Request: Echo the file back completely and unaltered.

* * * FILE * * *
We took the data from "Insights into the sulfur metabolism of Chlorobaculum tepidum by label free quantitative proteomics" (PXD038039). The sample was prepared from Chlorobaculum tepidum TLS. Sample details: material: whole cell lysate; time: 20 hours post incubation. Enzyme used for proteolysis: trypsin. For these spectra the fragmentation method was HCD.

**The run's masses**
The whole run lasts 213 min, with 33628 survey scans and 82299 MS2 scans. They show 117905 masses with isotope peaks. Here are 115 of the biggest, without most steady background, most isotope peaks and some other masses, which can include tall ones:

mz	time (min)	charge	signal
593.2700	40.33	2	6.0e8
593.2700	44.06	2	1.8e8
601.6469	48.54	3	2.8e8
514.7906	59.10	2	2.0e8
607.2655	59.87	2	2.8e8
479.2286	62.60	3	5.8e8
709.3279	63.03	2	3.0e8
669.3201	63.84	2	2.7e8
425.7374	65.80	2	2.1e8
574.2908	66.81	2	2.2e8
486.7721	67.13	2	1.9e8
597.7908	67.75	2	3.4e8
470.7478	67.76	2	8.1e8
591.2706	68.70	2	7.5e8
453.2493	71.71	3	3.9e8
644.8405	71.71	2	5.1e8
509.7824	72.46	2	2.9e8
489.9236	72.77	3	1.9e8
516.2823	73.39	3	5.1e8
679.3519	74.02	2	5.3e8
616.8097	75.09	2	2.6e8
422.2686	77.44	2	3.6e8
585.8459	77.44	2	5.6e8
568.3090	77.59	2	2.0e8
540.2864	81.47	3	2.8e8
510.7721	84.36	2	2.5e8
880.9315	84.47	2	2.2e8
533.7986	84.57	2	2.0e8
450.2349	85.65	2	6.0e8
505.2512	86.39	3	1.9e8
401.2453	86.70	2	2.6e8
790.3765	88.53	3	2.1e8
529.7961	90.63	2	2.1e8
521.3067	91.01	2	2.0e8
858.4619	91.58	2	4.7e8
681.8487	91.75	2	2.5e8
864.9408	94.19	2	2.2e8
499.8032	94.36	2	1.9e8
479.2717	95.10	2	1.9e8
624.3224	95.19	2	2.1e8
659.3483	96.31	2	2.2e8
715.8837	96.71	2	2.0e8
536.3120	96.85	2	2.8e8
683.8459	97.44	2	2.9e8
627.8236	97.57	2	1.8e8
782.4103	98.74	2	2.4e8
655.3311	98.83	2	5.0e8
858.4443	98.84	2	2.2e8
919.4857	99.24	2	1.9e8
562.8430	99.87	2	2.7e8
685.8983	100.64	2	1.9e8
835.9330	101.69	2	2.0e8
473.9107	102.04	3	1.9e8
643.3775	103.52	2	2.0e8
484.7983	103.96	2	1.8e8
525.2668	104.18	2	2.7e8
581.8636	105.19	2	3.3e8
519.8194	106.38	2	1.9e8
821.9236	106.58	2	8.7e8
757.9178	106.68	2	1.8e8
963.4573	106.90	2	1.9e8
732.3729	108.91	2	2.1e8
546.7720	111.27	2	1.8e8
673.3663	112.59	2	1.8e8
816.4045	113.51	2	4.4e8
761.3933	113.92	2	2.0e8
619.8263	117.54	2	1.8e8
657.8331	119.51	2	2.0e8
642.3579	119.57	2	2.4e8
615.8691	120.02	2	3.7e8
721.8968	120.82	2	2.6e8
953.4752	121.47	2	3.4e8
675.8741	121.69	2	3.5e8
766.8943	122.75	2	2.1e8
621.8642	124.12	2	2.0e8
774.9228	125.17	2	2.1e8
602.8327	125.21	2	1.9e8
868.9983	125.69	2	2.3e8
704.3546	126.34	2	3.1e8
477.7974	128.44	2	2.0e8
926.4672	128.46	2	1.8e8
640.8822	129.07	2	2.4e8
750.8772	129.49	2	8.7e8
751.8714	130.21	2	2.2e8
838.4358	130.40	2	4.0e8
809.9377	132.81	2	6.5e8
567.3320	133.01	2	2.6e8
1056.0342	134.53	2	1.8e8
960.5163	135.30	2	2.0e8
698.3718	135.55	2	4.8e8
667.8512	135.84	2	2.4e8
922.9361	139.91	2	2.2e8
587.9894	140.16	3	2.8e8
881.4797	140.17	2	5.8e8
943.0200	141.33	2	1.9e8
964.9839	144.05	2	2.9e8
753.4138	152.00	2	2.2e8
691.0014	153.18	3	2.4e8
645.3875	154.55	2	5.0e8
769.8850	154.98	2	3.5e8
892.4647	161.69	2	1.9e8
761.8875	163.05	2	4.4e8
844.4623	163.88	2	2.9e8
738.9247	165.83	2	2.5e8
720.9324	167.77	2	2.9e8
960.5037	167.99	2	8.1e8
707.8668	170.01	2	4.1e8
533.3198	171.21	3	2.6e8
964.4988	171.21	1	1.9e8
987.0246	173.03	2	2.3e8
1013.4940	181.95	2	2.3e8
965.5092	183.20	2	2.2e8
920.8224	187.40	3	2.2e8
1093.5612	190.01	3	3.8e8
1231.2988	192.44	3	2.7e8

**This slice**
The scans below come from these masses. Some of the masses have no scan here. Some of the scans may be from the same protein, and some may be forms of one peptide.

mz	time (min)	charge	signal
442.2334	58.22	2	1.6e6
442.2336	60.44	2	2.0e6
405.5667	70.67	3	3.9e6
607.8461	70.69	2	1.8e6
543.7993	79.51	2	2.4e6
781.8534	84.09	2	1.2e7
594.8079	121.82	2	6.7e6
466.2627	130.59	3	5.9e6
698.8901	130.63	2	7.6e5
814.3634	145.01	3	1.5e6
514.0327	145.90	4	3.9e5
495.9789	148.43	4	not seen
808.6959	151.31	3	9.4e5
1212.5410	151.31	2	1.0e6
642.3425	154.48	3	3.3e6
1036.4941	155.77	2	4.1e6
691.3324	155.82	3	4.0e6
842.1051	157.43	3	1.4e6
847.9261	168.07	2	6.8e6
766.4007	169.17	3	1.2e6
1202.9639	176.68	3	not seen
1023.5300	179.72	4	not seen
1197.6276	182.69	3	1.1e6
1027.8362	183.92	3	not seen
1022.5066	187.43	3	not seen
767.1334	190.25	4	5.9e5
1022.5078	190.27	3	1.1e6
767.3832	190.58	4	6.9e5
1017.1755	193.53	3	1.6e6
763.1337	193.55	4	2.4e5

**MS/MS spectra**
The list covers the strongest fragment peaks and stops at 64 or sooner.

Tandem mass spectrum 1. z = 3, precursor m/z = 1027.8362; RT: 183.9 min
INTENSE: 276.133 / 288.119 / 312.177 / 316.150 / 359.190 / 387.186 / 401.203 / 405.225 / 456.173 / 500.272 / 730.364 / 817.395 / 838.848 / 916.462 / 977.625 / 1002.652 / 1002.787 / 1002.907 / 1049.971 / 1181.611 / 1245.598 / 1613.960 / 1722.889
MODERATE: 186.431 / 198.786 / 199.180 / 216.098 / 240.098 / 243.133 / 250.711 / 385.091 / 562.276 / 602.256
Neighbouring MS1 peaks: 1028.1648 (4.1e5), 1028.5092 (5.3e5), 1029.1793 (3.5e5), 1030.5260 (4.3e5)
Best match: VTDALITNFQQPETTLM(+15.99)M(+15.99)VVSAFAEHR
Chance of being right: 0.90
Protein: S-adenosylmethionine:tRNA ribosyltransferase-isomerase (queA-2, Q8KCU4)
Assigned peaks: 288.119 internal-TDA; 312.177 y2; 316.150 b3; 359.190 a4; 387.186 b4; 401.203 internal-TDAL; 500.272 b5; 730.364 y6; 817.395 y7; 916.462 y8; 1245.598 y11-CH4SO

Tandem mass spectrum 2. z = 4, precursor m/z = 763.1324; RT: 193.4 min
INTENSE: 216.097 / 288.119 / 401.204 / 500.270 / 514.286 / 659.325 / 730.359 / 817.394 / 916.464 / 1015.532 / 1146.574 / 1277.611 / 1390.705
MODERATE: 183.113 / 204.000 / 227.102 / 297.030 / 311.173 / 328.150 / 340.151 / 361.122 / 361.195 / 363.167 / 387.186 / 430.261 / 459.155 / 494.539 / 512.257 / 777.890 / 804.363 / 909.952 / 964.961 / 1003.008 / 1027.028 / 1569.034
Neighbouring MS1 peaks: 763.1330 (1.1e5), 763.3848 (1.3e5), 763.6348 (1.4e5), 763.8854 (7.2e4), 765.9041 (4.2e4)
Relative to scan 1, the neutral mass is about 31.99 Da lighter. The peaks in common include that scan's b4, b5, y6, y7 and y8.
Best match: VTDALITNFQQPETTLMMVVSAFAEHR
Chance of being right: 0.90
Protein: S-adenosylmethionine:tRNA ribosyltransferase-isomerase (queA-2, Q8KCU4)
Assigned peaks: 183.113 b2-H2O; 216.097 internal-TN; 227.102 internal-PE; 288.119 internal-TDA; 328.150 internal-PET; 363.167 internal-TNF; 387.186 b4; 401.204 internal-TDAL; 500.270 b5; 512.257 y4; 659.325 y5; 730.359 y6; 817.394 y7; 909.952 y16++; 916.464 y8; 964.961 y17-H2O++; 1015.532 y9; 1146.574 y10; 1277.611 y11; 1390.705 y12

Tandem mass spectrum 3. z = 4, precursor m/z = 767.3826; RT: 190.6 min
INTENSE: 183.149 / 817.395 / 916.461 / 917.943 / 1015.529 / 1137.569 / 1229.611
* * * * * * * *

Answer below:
We took the data from "Insights into the sulfur metabolism of Chlorobaculum tepidum by label free quantitative proteomics" (PXD038039). The sample was prepared from Chlorobaculum tepidum TLS. Sample details: material: whole cell lysate; time: 20 hours post incubation. Enzyme used for proteolysis: trypsin. For these spectra the fragmentation method was HCD.

**The run's masses**
The whole run lasts 213 min, with 33628 survey scans and 82299 MS2 scans. They show 117905 masses with isotope peaks. Here are 115 of the biggest, without most steady background, most isotope peaks and some other masses, which can include tall ones:

mz	time (min)	charge	signal
593.2700	40.33	2	6.0e8
593.2700	44.06	2	1.8e8
601.6469	48.54	3	2.8e8
514.7906	59.10	2	2.0e8
607.2655	59.87	2	2.8e8
479.2286	62.60	3	5.8e8
709.3279	63.03	2	3.0e8
669.3201	63.84	2	2.7e8
425.7374	65.80	2	2.1e8
574.2908	66.81	2	2.2e8
486.7721	67.13	2	1.9e8
597.7908	67.75	2	3.4e8
470.7478	67.76	2	8.1e8
591.2706	68.70	2	7.5e8
453.2493	71.71	3	3.9e8
644.8405	71.71	2	5.1e8
509.7824	72.46	2	2.9e8
489.9236	72.77	3	1.9e8
516.2823	73.39	3	5.1e8
679.3519	74.02	2	5.3e8
616.8097	75.09	2	2.6e8
422.2686	77.44	2	3.6e8
585.8459	77.44	2	5.6e8
568.3090	77.59	2	2.0e8
540.2864	81.47	3	2.8e8
510.7721	84.36	2	2.5e8
880.9315	84.47	2	2.2e8
533.7986	84.57	2	2.0e8
450.2349	85.65	2	6.0e8
505.2512	86.39	3	1.9e8
401.2453	86.70	2	2.6e8
790.3765	88.53	3	2.1e8
529.7961	90.63	2	2.1e8
521.3067	91.01	2	2.0e8
858.4619	91.58	2	4.7e8
681.8487	91.75	2	2.5e8
864.9408	94.19	2	2.2e8
499.8032	94.36	2	1.9e8
479.2717	95.10	2	1.9e8
624.3224	95.19	2	2.1e8
659.3483	96.31	2	2.2e8
715.8837	96.71	2	2.0e8
536.3120	96.85	2	2.8e8
683.8459	97.44	2	2.9e8
627.8236	97.57	2	1.8e8
782.4103	98.74	2	2.4e8
655.3311	98.83	2	5.0e8
858.4443	98.84	2	2.2e8
919.4857	99.24	2	1.9e8
562.8430	99.87	2	2.7e8
685.8983	100.64	2	1.9e8
835.9330	101.69	2	2.0e8
473.9107	102.04	3	1.9e8
643.3775	103.52	2	2.0e8
484.7983	103.96	2	1.8e8
525.2668	104.18	2	2.7e8
581.8636	105.19	2	3.3e8
519.8194	106.38	2	1.9e8
821.9236	106.58	2	8.7e8
757.9178	106.68	2	1.8e8
963.4573	106.90	2	1.9e8
732.3729	108.91	2	2.1e8
546.7720	111.27	2	1.8e8
673.3663	112.59	2	1.8e8
816.4045	113.51	2	4.4e8
761.3933	113.92	2	2.0e8
619.8263	117.54	2	1.8e8
657.8331	119.51	2	2.0e8
642.3579	119.57	2	2.4e8
615.8691	120.02	2	3.7e8
721.8968	120.82	2	2.6e8
953.4752	121.47	2	3.4e8
675.8741	121.69	2	3.5e8
766.8943	122.75	2	2.1e8
621.8642	124.12	2	2.0e8
774.9228	125.17	2	2.1e8
602.8327	125.21	2	1.9e8
868.9983	125.69	2	2.3e8
704.3546	126.34	2	3.1e8
477.7974	128.44	2	2.0e8
926.4672	128.46	2	1.8e8
640.8822	129.07	2	2.4e8
750.8772	129.49	2	8.7e8
751.8714	130.21	2	2.2e8
838.4358	130.40	2	4.0e8
809.9377	132.81	2	6.5e8
567.3320	133.01	2	2.6e8
1056.0342	134.53	2	1.8e8
960.5163	135.30	2	2.0e8
698.3718	135.55	2	4.8e8
667.8512	135.84	2	2.4e8
922.9361	139.91	2	2.2e8
587.9894	140.16	3	2.8e8
881.4797	140.17	2	5.8e8
943.0200	141.33	2	1.9e8
964.9839	144.05	2	2.9e8
753.4138	152.00	2	2.2e8
691.0014	153.18	3	2.4e8
645.3875	154.55	2	5.0e8
769.8850	154.98	2	3.5e8
892.4647	161.69	2	1.9e8
761.8875	163.05	2	4.4e8
844.4623	163.88	2	2.9e8
738.9247	165.83	2	2.5e8
720.9324	167.77	2	2.9e8
960.5037	167.99	2	8.1e8
707.8668	170.01	2	4.1e8
533.3198	171.21	3	2.6e8
964.4988	171.21	1	1.9e8
987.0246	173.03	2	2.3e8
1013.4940	181.95	2	2.3e8
965.5092	183.20	2	2.2e8
920.8224	187.40	3	2.2e8
1093.5612	190.01	3	3.8e8
1231.2988	192.44	3	2.7e8

**This slice**
The scans below come from these masses. Some of the masses have no scan here. Some of the scans may be from the same protein, and some may be forms of one peptide.

mz	time (min)	charge	signal
442.2334	58.22	2	1.6e6
442.2336	60.44	2	2.0e6
405.5667	70.67	3	3.9e6
607.8461	70.69	2	1.8e6
543.7993	79.51	2	2.4e6
781.8534	84.09	2	1.2e7
594.8079	121.82	2	6.7e6
466.2627	130.59	3	5.9e6
698.8901	130.63	2	7.6e5
814.3634	145.01	3	1.5e6
514.0327	145.90	4	3.9e5
495.9789	148.43	4	not seen
808.6959	151.31	3	9.4e5
1212.5410	151.31	2	1.0e6
642.3425	154.48	3	3.3e6
1036.4941	155.77	2	4.1e6
691.3324	155.82	3	4.0e6
842.1051	157.43	3	1.4e6
847.9261	168.07	2	6.8e6
766.4007	169.17	3	1.2e6
1202.9639	176.68	3	not seen
1023.5300	179.72	4	not seen
1197.6276	182.69	3	1.1e6
1027.8362	183.92	3	not seen
1022.5066	187.43	3	not seen
767.1334	190.25	4	5.9e5
1022.5078	190.27	3	1.1e6
767.3832	190.58	4	6.9e5
1017.1755	193.53	3	1.6e6
763.1337	193.55	4	2.4e5

**MS/MS spectra**
The list covers the strongest fragment peaks and stops at 64 or sooner.

Tandem mass spectrum 1. z = 3, precursor m/z = 1027.8362; RT: 183.9 min
INTENSE: 276.133 / 288.119 / 312.177 / 316.150 / 359.190 / 387.186 / 401.203 / 405.225 / 456.173 / 500.272 / 730.364 / 817.395 / 838.848 / 916.462 / 977.625 / 1002.652 / 1002.787 / 1002.907 / 1049.971 / 1181.611 / 1245.598 / 1613.960 / 1722.889
MODERATE: 186.431 / 198.786 / 199.180 / 216.098 / 240.098 / 243.133 / 250.711 / 385.091 / 562.276 / 602.256
Neighbouring MS1 peaks: 1028.1648 (4.1e5), 1028.5092 (5.3e5), 1029.1793 (3.5e5), 1030.5260 (4.3e5)
Best match: VTDALITNFQQPETTLM(+15.99)M(+15.99)VVSAFAEHR
Chance of being right: 0.90
Protein: S-adenosylmethionine:tRNA ribosyltransferase-isomerase (queA-2, Q8KCU4)
Assigned peaks: 288.119 internal-TDA; 312.177 y2; 316.150 b3; 359.190 a4; 387.186 b4; 401.203 internal-TDAL; 500.272 b5; 730.364 y6; 817.395 y7; 916.462 y8; 1245.598 y11-CH4SO

Tandem mass spectrum 2. z = 4, precursor m/z = 763.1324; RT: 193.4 min
INTENSE: 216.097 / 288.119 / 401.204 / 500.270 / 514.286 / 659.325 / 730.359 / 817.394 / 916.464 / 1015.532 / 1146.574 / 1277.611 / 1390.705
MODERATE: 183.113 / 204.000 / 227.102 / 297.030 / 311.173 / 328.150 / 340.151 / 361.122 / 361.195 / 363.167 / 387.186 / 430.261 / 459.155 / 494.539 / 512.257 / 777.890 / 804.363 / 909.952 / 964.961 / 1003.008 / 1027.028 / 1569.034
Neighbouring MS1 peaks: 763.1330 (1.1e5), 763.3848 (1.3e5), 763.6348 (1.4e5), 763.8854 (7.2e4), 765.9041 (4.2e4)
Relative to scan 1, the neutral mass is about 31.99 Da lighter. The peaks in common include that scan's b4, b5, y6, y7 and y8.
Best match: VTDALITNFQQPETTLMMVVSAFAEHR
Chance of being right: 0.90
Protein: S-adenosylmethionine:tRNA ribosyltransferase-isomerase (queA-2, Q8KCU4)
Assigned peaks: 183.113 b2-H2O; 216.097 internal-TN; 227.102 internal-PE; 288.119 internal-TDA; 328.150 internal-PET; 363.167 internal-TNF; 387.186 b4; 401.204 internal-TDAL; 500.270 b5; 512.257 y4; 659.325 y5; 730.359 y6; 817.394 y7; 909.952 y16++; 916.464 y8; 964.961 y17-H2O++; 1015.532 y9; 1146.574 y10; 1277.611 y11; 1390.705 y12

Tandem mass spectrum 3. z = 4, precursor m/z = 767.3826; RT: 190.6 min
INTENSE: 183.149 / 817.395 / 916.461 / 917.943 / 1015.529 / 1137.569 / 1229.611